manganese, zinc, boron and copper are absorbed in the order of 100 g/ha.
Plant nutrients can be supplied from different sources viz., organic
manures, crop residues, bio-fertilizers and chemical fertilizers. For
better utilization of resources and to produce crops with less expenditure,
integrated nutrient management is the best approach. In this approach,
all the possible sources of nutrients are applied based on economic
consideration and the balance required for the crop is supplemented
with chemical fertilizers.
Farm yard manure application to the crops is being practiced for long.
Well decomposed FYM in addition to supplying plant nutrients acts as
binding material and improves the soil physical properties. Beneficial
effects of earthworms and their cast were known as early as in Darwin’s
era. But the potential of vermicompost to supply nutrients and to support
beneficial microbes is being recognised recently. Since vermicompost
is rich in humus forming microbes, nitrogen fixers and drying of the
vermicompost has not deteriorated the microbial population. Hence, these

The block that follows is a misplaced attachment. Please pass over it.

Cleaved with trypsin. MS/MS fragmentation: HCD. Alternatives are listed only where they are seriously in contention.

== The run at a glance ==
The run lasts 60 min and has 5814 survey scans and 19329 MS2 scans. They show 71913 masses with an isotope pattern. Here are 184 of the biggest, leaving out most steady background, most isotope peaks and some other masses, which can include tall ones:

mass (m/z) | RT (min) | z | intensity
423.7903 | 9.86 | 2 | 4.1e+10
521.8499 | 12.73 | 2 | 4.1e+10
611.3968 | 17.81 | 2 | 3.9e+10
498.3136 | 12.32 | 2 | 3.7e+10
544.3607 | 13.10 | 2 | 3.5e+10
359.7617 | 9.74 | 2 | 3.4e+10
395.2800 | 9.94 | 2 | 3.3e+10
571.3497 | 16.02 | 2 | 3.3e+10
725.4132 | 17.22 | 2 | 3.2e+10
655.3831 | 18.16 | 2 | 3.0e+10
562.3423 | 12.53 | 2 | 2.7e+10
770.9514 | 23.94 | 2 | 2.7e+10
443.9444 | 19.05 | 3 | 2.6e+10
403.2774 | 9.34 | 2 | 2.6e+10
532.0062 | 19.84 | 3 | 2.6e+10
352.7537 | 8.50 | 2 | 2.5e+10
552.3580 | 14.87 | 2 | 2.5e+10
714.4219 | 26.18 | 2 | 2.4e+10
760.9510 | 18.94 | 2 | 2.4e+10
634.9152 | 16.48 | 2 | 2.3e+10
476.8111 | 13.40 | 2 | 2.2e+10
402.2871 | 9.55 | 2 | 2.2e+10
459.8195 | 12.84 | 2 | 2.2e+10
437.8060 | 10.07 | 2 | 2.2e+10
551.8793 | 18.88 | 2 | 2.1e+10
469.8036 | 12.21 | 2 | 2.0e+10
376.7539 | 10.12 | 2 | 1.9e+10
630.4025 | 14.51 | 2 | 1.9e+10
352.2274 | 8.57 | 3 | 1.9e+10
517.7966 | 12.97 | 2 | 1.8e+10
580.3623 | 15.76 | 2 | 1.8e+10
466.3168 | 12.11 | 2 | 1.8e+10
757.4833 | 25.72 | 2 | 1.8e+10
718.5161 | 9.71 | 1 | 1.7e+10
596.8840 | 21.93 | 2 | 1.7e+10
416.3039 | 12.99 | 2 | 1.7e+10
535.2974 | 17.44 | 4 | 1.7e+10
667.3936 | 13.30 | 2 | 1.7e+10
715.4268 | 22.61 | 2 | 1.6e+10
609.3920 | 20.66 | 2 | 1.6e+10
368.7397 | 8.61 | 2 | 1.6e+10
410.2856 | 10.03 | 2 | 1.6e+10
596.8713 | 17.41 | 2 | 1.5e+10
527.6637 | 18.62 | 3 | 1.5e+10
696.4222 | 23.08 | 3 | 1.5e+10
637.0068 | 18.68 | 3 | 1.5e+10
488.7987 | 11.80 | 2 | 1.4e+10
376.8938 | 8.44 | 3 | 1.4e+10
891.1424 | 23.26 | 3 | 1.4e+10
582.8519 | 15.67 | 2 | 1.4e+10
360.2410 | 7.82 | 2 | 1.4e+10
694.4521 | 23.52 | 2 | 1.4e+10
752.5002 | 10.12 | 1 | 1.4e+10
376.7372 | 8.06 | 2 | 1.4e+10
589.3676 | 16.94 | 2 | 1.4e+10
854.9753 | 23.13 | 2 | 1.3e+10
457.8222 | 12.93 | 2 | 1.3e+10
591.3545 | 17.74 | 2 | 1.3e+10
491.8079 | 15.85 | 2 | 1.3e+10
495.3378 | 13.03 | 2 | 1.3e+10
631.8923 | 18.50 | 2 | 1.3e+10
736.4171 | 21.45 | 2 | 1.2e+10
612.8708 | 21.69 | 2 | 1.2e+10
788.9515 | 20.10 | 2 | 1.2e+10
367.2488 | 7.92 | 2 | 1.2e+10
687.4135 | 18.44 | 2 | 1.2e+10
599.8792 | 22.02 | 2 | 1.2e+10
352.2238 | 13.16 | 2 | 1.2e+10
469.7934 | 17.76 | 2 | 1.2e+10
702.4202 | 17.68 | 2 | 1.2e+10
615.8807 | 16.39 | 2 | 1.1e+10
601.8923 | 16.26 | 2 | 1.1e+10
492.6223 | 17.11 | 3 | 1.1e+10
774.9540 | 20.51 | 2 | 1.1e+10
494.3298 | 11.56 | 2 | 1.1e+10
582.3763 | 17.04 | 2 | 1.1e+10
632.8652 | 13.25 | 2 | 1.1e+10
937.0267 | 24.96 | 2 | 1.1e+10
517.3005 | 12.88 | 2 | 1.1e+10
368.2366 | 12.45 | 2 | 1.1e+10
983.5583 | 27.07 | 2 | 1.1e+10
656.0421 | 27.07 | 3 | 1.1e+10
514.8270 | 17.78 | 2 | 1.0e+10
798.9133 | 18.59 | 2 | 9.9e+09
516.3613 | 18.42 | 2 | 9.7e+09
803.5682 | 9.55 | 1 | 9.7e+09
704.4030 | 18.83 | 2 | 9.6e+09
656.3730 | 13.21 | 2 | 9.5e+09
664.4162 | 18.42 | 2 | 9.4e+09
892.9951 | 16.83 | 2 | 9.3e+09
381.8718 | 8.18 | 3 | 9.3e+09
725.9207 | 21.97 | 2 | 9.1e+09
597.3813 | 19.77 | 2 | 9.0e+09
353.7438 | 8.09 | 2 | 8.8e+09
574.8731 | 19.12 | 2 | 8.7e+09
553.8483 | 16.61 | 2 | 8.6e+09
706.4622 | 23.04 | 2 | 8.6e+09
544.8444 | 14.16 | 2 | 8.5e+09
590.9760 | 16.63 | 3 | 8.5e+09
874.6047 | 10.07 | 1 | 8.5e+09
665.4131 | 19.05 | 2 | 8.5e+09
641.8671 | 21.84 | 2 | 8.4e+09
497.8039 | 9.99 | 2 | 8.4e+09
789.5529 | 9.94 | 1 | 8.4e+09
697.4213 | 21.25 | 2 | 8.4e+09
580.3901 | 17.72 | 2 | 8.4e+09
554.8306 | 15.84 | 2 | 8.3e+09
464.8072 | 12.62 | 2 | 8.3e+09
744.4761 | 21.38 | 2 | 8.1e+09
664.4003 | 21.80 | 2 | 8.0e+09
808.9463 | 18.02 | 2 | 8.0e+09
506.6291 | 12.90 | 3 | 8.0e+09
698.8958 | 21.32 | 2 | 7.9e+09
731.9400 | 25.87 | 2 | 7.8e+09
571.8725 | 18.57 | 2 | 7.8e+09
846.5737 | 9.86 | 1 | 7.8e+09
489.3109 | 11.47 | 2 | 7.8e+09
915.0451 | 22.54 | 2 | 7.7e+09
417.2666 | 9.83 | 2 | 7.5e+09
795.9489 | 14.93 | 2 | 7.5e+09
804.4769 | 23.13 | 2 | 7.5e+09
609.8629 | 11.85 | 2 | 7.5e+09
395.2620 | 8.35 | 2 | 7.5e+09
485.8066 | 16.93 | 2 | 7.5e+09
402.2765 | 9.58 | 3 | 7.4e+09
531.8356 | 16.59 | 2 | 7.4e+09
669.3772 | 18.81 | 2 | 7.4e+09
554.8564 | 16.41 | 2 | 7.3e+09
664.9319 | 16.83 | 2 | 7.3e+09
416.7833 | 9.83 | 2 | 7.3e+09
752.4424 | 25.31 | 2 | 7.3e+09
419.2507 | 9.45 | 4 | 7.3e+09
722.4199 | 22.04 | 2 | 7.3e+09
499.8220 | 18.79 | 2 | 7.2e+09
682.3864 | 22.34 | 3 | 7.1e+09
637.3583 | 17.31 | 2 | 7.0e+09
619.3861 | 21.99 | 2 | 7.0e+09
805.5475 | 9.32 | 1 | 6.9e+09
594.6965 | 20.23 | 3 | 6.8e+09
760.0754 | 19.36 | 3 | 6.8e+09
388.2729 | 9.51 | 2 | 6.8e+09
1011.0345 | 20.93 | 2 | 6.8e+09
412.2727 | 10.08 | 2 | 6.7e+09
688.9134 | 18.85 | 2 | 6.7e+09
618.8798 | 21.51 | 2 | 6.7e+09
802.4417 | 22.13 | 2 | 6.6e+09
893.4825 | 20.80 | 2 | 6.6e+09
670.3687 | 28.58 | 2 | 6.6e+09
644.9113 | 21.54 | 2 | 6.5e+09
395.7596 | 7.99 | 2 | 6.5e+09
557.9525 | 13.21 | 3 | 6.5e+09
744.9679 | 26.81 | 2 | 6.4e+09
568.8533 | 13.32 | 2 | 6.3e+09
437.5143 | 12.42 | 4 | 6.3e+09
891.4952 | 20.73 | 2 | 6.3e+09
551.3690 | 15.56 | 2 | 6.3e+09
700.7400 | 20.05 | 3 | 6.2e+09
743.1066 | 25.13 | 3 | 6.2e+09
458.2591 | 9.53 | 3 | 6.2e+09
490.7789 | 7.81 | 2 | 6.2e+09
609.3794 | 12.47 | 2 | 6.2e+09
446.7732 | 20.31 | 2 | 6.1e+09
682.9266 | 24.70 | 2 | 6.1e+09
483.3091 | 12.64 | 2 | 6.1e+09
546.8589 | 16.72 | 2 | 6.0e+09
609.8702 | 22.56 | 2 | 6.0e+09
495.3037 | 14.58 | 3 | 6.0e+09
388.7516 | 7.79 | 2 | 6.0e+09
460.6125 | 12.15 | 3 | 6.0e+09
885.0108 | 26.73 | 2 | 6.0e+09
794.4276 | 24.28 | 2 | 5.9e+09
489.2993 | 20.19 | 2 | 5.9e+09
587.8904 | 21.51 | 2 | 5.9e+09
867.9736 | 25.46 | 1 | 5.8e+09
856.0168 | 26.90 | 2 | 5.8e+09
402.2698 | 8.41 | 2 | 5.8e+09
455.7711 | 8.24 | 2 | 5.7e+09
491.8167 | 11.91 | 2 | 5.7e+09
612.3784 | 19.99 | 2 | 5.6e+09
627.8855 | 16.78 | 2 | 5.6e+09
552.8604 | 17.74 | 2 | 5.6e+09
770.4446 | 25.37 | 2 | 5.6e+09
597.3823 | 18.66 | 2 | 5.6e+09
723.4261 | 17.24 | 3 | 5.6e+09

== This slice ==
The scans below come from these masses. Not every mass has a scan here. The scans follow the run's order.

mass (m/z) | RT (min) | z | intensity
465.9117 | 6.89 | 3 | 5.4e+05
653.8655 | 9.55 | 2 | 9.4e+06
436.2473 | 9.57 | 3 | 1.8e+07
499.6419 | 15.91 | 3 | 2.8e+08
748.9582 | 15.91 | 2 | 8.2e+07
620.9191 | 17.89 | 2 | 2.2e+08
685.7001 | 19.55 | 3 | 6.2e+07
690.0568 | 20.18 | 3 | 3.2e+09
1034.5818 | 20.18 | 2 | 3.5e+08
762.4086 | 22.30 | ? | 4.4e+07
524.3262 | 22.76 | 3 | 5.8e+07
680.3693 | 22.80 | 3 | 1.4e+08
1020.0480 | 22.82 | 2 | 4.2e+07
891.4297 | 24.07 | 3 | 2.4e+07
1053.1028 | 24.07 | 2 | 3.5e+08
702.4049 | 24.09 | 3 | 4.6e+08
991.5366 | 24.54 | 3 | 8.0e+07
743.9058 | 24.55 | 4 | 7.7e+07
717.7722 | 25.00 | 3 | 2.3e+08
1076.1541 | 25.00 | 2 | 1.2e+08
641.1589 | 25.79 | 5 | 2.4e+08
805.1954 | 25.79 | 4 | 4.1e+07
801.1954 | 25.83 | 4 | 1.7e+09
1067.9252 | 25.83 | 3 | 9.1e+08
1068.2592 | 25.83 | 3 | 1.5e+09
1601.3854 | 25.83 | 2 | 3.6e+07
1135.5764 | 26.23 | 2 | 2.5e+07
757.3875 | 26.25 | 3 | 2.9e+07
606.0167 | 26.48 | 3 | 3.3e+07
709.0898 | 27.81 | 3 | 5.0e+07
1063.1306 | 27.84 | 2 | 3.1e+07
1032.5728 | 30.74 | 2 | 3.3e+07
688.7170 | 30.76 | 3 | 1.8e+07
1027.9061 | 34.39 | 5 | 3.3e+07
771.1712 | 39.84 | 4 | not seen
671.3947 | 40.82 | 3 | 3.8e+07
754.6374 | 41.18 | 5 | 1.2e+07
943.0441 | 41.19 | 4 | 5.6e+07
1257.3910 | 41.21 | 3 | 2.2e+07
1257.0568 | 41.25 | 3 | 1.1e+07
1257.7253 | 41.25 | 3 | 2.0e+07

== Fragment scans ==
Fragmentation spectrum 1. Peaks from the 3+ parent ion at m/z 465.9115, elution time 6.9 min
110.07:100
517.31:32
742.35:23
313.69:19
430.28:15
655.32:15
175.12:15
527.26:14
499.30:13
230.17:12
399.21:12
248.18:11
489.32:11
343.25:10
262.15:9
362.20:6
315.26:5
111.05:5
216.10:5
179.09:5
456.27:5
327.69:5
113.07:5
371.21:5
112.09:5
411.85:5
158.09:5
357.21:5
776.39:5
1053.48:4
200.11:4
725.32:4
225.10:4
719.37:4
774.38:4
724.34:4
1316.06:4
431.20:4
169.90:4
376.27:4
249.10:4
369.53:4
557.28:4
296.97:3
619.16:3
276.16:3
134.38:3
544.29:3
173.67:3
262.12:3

characters recognised the vermicompost as biofertilizer.
At the same time only organics alone do not produce spectacular increase
in the crop yields, due to their low nutrient status. Dependency on
chemical fertilizers alone may not provide a viable economic option.
Therefore to maintain soil productivity on a sustainable basis, an integrated
nutrient management approach, using both organic and inorganic sources
of nutrient should be adopted. In the present context, the use of manures
must be given prime importance and fertilizer use should be limited
to balance the nutrient requirement of the crops. Sustainable yield
could be achieved by integrated use of chemical fertilizers and organics.
Continuous use of crop residues and organics help to build up soil humus
and beneficial microbes besides improvement of soil physical properties.
Whereas, chemical fertilizers provide one or more essential plant nutrients
which the soil can’t supply in adequate quantities. Thus judicious combination